Tuesday, February 21, 2006

City of Cape Town attacks Eskom

The City of Cape Town has attacked Eskom openly and says the energy utility is silent about the truth of the power dilemma in the Western Cape. It has also come to light that an unusual incident took place at Koeberg Power Station at the weekend, placing it in a state of emergency. City council public lighting manager Charles Kadalie says that Eskom was arrogant and hiding something. He says Eskom does as it pleases because it has the monopoly on power in South Africa. Kadalie adds that Eskom has lost its credibility as a power supplier and the council cannot believe it any more. Meanwhile Eskom spokesperson Tony Stott says Koeberg’s Unit 2 tripped out at the weekend because of faults on the national overhead powerlines. He says the Unit’s protective mechanisms kicked in and switched it off. Stott says for safety's sake Koeberg got power from diesel generators because the Acacia station's power supply was too unstable. Stott adds that Unit 2 will now, after the interruptions, probably be switched off completely for general maintenance.

Sport transformation to be enforced

Sport Minister Makhenkesi Stofile says an act of parliament to enforce sport transformation will be ready by the end of this year. He says the proposed act will urge South Africans to work together resolutely towards social unity and nation building. Stofile says he thinks the set of values used to manage most sport federations are not in line with the fundamental stipulations of Chapter One of the constitution. The chapter refers to – among other things - the rights, privileges and advantages of collective South African citizenship. Stofile reacted to a parliamentary question by Democratic Alliance MP Donald Lee about the government's intentions of implementing a transformation act on sport.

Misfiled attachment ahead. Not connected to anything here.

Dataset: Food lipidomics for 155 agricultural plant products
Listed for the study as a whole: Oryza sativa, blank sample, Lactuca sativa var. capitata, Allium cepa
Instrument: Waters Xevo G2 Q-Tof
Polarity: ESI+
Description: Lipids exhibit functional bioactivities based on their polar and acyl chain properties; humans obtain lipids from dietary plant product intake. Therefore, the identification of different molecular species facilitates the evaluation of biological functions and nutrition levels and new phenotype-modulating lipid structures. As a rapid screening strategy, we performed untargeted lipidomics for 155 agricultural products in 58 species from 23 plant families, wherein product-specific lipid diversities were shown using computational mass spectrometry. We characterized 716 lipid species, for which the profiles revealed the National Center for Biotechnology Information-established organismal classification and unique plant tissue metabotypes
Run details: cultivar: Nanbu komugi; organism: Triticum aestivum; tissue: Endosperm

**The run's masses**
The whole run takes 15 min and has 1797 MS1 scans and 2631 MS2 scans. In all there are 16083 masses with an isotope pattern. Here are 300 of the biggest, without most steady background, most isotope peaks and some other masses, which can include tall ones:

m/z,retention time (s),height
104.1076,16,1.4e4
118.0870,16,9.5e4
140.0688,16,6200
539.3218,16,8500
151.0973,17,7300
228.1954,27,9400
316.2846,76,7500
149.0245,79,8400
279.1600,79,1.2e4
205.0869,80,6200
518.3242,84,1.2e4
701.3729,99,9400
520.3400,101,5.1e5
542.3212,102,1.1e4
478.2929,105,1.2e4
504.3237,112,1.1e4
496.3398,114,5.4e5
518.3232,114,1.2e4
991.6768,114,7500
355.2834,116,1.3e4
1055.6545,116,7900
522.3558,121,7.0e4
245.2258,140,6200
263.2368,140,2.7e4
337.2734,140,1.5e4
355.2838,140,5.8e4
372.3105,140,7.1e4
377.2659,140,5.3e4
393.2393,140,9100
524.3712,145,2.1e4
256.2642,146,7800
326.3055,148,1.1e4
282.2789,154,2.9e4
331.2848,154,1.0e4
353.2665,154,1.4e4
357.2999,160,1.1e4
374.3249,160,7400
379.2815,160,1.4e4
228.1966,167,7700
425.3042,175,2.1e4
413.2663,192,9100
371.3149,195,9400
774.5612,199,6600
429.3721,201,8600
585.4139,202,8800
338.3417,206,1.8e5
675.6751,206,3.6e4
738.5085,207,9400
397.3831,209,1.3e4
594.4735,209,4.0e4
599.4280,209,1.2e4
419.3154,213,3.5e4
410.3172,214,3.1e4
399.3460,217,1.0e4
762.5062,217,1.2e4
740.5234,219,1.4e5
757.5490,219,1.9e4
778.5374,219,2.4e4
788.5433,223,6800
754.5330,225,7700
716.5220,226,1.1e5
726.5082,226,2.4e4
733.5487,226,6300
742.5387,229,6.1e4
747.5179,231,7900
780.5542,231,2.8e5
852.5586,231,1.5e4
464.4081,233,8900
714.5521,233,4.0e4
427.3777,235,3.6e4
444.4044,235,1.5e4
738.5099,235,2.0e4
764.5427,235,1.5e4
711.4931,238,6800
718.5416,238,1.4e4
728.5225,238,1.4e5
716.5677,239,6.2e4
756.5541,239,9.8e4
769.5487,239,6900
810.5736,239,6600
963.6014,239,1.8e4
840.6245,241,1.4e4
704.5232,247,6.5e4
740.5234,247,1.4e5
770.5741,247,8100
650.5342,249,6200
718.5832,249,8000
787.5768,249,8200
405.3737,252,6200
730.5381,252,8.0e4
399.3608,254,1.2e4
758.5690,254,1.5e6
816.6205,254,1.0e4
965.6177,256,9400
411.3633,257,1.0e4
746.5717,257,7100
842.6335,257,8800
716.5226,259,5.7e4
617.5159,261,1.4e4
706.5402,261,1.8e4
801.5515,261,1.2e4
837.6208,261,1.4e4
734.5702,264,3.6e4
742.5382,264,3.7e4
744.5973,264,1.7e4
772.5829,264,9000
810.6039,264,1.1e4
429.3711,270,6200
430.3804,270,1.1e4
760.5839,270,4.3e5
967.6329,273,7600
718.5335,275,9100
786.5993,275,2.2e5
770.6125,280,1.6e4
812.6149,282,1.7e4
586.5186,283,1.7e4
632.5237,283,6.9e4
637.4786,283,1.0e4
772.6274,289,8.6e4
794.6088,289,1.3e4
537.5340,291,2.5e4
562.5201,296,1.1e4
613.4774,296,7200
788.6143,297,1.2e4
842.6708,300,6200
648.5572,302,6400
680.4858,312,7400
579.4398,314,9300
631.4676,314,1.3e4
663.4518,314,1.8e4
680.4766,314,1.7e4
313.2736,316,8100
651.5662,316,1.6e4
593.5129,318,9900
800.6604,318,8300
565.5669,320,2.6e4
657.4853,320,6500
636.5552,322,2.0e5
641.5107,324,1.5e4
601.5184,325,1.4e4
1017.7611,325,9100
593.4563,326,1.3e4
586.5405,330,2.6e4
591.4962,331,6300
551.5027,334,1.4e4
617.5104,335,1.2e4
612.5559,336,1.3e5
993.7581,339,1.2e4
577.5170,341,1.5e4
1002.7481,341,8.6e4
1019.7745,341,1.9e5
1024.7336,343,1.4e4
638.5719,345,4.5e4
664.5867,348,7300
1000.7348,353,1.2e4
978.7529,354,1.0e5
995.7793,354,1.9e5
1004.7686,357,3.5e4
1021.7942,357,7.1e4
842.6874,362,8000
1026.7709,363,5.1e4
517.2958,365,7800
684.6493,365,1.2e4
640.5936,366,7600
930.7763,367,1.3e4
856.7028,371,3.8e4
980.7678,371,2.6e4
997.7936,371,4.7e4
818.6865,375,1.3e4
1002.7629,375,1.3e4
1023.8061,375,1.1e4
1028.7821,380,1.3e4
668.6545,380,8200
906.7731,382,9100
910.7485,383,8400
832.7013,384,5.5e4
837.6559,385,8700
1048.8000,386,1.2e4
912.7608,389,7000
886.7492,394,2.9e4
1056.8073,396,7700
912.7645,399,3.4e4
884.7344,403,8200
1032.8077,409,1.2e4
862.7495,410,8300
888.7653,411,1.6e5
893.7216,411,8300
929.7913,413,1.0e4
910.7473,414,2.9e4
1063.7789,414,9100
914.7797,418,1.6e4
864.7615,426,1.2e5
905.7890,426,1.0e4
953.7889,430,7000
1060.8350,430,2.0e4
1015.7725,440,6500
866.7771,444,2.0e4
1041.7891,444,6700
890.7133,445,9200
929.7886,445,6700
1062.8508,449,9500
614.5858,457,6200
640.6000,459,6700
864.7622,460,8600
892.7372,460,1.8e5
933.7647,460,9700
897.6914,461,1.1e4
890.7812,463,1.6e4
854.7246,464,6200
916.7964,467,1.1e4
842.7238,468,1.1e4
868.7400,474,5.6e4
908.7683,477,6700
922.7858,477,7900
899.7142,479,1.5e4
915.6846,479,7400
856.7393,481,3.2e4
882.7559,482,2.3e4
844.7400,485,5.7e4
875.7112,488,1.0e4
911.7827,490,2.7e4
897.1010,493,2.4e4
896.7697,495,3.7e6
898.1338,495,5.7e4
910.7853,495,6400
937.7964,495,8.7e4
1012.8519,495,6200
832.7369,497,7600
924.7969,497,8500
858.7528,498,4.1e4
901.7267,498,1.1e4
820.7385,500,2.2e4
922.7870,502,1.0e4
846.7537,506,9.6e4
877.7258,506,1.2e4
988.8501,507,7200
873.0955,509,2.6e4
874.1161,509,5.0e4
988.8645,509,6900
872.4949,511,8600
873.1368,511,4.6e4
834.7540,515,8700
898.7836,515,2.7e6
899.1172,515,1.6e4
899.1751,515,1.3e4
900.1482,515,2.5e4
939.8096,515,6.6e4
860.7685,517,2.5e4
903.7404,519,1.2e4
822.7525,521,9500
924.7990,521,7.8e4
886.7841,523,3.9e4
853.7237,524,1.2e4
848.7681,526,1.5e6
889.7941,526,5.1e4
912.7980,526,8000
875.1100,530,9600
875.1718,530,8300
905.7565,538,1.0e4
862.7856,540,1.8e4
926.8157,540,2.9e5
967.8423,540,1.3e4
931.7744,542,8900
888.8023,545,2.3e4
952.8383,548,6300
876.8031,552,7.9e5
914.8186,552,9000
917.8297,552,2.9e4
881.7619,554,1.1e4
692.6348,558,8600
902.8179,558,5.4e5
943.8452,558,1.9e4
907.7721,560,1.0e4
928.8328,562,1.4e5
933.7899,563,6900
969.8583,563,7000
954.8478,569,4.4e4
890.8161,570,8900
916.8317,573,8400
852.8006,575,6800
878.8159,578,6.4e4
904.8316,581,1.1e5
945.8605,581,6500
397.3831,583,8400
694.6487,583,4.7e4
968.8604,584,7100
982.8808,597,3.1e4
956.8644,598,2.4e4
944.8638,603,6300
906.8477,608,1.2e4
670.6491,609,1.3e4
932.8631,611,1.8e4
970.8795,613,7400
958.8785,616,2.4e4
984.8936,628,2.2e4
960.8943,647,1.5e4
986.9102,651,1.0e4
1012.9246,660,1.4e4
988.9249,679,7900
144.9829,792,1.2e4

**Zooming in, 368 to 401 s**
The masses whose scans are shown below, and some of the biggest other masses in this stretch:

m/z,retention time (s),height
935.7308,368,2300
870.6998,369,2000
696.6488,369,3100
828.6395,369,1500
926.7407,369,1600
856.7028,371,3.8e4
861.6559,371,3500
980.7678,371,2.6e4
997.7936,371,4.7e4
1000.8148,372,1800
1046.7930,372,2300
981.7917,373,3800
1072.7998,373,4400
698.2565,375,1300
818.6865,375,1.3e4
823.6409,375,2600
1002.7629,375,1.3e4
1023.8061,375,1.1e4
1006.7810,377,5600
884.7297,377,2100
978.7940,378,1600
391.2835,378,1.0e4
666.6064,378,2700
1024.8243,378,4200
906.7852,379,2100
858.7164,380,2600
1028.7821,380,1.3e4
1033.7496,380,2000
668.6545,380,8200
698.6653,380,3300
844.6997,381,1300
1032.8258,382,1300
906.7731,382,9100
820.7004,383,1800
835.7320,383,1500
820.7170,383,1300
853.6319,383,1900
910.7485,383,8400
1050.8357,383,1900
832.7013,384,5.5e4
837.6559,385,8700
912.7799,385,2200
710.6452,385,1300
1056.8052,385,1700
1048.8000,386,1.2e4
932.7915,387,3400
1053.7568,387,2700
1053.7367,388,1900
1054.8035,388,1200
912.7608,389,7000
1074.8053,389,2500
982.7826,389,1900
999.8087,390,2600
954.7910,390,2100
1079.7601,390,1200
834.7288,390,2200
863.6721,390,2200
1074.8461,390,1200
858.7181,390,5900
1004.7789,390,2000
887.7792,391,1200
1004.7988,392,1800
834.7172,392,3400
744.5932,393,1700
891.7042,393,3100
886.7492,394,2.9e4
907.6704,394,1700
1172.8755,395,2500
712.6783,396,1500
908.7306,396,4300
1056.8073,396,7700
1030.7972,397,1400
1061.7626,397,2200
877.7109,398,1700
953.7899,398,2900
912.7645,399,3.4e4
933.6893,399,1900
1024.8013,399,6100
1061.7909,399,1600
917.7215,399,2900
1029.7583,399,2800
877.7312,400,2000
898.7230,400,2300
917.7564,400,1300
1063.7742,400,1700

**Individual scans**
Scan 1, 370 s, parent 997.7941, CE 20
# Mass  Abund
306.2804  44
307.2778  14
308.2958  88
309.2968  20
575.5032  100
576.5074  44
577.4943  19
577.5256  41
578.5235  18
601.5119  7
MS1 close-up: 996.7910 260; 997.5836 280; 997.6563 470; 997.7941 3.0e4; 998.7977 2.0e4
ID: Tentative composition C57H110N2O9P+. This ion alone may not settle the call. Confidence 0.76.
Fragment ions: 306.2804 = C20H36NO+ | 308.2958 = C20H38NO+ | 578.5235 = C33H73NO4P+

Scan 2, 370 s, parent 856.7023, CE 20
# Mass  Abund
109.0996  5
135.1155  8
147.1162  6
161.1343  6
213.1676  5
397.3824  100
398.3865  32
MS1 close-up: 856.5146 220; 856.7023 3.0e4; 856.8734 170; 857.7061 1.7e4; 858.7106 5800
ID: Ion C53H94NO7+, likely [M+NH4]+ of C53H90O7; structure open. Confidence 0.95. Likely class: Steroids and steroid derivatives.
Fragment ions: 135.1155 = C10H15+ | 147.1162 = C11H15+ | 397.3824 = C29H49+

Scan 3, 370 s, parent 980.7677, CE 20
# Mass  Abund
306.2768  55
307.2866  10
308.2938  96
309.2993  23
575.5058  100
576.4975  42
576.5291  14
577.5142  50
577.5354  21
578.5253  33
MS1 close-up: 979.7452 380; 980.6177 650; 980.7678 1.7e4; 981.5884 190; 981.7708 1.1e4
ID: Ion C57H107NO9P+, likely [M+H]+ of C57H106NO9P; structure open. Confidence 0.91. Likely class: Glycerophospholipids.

Khayelitsha Armed Robbers to appear in Court

By Busisiwe Mtabane

Three suspects will appear in the Tulbagh Magistrate court today 21-02-2006 on charges of Armed Robbery. The men aged between 29 and 45 are from Khayelitsha and were arrested after an armed robbery that took place in Gouda Hotel in Gouda on Saturday night 18-02-2006. Police spokesperson Captain Randall Stoffels says three other suspects are still at large. Stoffels says police also seized cash and other items taken during the armed robbery.

DA says minister must take responsibility for power outages

The Democratic Alliance says the minister of minerals and energy should take full responsibility for the power outages that hit large parts of the country over the weekend and continue to affect certain areas. Gauteng and the Western Cape were hit by power cuts on Sunday - but parts of the Western Cape were left without power for several hours again today. DA spokesperson Hendrik Schmidt says government has known for years that electricity demand is increasing, but no investments have been made in new generating or distribution capacity. He says this poor planning has been made worse by the skills shortage within Eskom.